Awards & Engraving

August '18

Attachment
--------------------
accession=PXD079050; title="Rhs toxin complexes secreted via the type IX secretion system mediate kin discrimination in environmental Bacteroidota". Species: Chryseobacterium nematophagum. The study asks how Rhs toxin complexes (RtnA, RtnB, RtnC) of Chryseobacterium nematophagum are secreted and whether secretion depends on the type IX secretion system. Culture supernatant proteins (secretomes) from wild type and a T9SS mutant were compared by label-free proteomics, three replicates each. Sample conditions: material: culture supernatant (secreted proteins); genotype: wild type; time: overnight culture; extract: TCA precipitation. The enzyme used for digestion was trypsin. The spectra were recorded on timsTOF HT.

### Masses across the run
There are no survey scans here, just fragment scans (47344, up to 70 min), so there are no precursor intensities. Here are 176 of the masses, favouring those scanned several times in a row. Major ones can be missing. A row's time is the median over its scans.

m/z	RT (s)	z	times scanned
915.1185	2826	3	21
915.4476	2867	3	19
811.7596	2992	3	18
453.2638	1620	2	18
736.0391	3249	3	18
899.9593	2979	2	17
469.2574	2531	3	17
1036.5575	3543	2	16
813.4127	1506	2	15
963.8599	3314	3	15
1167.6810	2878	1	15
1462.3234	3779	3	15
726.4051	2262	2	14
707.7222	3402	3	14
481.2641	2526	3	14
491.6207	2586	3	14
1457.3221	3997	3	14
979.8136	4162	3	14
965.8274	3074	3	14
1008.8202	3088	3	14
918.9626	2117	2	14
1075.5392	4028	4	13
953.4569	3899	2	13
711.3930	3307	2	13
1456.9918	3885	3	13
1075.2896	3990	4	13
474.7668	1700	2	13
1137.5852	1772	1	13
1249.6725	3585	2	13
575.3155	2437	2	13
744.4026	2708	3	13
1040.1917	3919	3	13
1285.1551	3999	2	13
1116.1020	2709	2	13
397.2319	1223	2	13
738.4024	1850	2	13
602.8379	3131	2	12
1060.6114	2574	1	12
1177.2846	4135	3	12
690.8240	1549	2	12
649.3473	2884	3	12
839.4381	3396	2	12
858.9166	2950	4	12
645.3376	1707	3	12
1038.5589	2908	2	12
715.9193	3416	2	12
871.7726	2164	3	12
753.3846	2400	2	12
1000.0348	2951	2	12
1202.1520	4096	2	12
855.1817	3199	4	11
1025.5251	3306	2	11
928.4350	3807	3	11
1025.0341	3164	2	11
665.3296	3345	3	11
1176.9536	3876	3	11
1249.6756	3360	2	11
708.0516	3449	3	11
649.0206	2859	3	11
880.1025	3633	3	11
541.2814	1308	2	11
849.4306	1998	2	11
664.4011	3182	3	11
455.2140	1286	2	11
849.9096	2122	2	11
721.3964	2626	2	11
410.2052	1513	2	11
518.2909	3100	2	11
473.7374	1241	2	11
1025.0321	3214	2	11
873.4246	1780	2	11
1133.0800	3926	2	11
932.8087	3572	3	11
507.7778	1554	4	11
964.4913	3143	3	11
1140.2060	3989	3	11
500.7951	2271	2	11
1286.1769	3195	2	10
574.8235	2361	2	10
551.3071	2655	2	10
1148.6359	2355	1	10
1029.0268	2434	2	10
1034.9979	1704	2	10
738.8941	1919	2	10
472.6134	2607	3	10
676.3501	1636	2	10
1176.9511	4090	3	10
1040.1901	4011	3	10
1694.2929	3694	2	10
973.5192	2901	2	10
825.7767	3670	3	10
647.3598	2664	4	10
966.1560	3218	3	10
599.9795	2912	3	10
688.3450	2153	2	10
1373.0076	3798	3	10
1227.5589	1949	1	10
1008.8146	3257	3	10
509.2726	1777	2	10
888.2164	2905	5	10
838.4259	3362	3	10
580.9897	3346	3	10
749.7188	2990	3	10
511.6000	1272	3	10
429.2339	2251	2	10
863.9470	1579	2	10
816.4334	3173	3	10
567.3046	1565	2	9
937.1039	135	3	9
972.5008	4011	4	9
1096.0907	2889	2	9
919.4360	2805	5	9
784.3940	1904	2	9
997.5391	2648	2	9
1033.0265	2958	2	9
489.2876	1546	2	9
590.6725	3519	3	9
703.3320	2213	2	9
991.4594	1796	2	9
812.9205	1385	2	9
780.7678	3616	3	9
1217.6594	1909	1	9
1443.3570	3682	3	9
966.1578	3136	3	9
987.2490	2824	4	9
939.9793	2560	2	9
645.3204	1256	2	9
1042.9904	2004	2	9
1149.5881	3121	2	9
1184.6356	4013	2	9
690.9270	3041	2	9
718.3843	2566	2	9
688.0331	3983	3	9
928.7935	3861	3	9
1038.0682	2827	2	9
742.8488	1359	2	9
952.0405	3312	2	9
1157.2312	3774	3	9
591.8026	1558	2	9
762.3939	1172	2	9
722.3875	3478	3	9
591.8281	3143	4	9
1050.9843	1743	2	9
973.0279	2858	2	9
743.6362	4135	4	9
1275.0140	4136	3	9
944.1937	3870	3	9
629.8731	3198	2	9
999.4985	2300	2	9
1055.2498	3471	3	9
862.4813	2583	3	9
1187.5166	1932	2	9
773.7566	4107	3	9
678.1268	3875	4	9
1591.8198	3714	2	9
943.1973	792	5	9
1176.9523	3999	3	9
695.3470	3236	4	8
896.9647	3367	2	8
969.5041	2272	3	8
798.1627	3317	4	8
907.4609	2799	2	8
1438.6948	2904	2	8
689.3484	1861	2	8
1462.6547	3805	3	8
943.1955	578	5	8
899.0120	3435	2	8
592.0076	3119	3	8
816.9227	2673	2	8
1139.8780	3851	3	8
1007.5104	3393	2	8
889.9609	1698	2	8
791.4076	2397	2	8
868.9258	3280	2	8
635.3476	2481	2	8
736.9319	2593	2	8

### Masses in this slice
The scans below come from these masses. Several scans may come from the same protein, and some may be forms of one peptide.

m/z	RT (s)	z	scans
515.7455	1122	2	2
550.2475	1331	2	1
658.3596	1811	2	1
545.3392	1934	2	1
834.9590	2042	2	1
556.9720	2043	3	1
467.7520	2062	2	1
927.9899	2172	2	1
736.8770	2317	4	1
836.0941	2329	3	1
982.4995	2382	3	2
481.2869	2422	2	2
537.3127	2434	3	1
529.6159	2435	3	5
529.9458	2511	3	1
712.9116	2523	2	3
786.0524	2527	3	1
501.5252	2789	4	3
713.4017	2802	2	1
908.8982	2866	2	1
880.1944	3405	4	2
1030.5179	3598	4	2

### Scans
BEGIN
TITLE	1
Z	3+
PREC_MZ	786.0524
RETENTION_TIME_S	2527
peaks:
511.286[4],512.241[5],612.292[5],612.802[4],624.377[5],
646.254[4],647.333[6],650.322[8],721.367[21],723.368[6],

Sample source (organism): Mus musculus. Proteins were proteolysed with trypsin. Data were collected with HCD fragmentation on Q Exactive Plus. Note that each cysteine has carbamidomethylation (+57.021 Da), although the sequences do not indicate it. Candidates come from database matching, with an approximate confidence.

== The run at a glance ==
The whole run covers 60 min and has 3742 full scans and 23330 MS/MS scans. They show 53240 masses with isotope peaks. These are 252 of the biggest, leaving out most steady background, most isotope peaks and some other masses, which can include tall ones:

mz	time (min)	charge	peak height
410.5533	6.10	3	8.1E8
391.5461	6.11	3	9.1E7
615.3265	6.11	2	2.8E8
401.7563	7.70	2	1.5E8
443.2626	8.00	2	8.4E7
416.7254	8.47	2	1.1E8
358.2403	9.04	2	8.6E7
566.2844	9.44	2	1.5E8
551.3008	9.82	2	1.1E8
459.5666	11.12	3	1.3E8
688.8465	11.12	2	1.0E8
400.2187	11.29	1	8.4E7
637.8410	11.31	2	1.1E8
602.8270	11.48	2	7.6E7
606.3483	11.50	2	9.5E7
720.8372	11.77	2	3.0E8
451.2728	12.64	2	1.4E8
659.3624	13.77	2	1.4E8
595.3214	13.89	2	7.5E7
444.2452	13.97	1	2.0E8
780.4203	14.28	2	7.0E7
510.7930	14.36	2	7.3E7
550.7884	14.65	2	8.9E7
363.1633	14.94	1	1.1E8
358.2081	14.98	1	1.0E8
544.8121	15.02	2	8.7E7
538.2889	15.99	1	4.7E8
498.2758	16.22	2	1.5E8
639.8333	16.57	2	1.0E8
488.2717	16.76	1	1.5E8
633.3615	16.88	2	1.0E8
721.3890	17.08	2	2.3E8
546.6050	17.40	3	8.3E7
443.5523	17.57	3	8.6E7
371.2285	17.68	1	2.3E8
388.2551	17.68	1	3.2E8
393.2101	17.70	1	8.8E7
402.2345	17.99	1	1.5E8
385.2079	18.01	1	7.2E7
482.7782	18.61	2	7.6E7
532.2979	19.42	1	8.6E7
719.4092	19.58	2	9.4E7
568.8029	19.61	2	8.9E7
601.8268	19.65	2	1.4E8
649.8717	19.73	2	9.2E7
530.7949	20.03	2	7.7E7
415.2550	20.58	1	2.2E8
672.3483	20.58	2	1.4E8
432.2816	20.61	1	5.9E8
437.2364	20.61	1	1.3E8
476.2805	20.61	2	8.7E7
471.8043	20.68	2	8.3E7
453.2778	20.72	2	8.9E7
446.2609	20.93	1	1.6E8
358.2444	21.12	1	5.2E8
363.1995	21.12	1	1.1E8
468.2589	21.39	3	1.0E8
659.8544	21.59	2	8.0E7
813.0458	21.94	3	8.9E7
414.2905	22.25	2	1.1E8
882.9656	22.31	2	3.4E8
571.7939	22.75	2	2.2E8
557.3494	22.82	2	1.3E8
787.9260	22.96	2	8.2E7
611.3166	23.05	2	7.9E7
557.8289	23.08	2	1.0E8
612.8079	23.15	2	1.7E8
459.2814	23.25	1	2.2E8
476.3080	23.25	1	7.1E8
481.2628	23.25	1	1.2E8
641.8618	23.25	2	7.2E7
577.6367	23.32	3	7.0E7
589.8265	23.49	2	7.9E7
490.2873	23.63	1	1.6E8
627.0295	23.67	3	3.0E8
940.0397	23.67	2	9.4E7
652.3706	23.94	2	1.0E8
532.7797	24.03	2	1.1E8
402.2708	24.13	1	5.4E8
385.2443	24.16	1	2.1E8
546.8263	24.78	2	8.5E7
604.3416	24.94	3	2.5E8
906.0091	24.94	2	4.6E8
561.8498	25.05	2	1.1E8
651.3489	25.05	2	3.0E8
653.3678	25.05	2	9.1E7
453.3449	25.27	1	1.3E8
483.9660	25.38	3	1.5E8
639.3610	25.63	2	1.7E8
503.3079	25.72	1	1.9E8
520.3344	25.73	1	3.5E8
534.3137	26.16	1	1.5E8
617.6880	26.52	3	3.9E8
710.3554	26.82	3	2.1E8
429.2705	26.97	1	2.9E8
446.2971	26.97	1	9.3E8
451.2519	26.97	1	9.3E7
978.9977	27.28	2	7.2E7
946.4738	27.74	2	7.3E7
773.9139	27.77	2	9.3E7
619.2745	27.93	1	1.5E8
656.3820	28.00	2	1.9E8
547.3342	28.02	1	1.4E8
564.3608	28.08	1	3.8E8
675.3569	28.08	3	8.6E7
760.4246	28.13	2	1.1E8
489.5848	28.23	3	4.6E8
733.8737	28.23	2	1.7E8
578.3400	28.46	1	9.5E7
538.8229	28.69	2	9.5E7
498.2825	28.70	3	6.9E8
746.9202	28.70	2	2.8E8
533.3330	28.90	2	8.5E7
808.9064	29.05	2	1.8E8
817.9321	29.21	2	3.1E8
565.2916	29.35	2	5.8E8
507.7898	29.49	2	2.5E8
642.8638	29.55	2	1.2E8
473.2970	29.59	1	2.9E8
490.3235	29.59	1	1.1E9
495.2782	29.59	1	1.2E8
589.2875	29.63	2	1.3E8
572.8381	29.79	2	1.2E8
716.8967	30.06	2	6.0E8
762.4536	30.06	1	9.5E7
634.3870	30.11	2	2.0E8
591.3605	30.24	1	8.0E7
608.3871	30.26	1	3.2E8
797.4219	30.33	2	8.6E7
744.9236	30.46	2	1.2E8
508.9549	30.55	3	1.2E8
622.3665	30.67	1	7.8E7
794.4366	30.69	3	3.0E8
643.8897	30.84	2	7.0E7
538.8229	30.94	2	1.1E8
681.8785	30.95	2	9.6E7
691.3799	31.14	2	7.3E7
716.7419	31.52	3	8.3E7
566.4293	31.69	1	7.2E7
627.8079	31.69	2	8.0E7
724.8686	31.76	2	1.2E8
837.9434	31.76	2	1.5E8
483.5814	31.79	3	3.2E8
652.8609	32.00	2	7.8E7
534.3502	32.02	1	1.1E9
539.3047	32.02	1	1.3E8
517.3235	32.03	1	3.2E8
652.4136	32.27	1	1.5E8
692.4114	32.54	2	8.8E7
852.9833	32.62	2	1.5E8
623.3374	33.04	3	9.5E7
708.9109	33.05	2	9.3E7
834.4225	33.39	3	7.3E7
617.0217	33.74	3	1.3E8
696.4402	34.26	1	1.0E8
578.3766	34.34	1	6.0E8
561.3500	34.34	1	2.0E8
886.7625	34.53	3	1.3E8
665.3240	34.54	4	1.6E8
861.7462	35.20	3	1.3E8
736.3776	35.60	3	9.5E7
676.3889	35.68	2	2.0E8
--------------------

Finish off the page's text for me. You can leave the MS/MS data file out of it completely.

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86 • A&E THE GUIDE 2018 to fund your business, you need to secure financing. There are two types of financing: debt and equity. Debt financing is borrowing money from a funding source with a promise to repay within a specific time period. Common forms of debt financing are friends and family, lines of credit from a lending institution, and Small Business Administration (SBA) loans. At some point, you may want to seek the advice of a well-qualified advisor from a nearby Small Business Development Center (SBDC; SBDCs provide assistance to small busi- nesses and aspiring entrepreneurs throughout the United States and its territories. They help existing businesses remain competitive in a complex, ever-changing marketplace and are hosted by leading universities and state eco- nomic development agencies and funded in part through a partnership with SBA. SBDC advisors provide aspiring and current small business owners with a variety of free busi- ness consulting and low-cost training services, including business plan development, manu- facturing assistance, financial packaging, and lending assistance. Equity financing is receiving money in exchange for ownership interest in your business. While there is no promise to shareholders for a favorable return on their investment, if the business does not deliver one, investors will turn elsewhere to invest. Equity financing can get more exotic in its sources. Angel investors are private individuals who invest in fledgling compa- nies. Venture capitalists are investors who take an active role in growing your busi- ness. Venture capitalists could enter the picture in any one or more of the different phases of a business's life — at start-up, in development, for expansion, or for growth. However, the ultimate goal of the venture capitalist is to take the business public. Other financing options include: 1. Request a small-business grant. Head ove r t o Gr a n t s . g ov, w h i c h i s a searchable, online directory of more than 1,000 federal grant programs. It might be a long process, but it doesn't cost you any equity. 2. Start a crowdfunding campaign online. Sometimes power is in numbers, and a bunch of small investments can add up to something major. If you think your business might be a fit for something like Kickstarter or Indiegogo, you should read up on 10 of the best-crowdfunded businesses or check out the most popular crowdfunding websites. MAKE IT OFFICIAL BUT DON'T FORGET THE ESSENTIALS Get all of the legal aspects out of the way early. That way, you don't have to worry about someone taking your big idea or suing you for something you never saw coming. A quick checklist of things to shore up might include business structure (LLC, corporation, or a partnership, to name a few); business name and registering it with your state; federal and state tax ID; permits and licenses; a business bank account (per- haps separate from your existing one); and possible trademarks, copyrights, or patents. While some things you can do on your own, it's best to consult with a lawyer when starting out, so you can make sure you've covered everything that you need.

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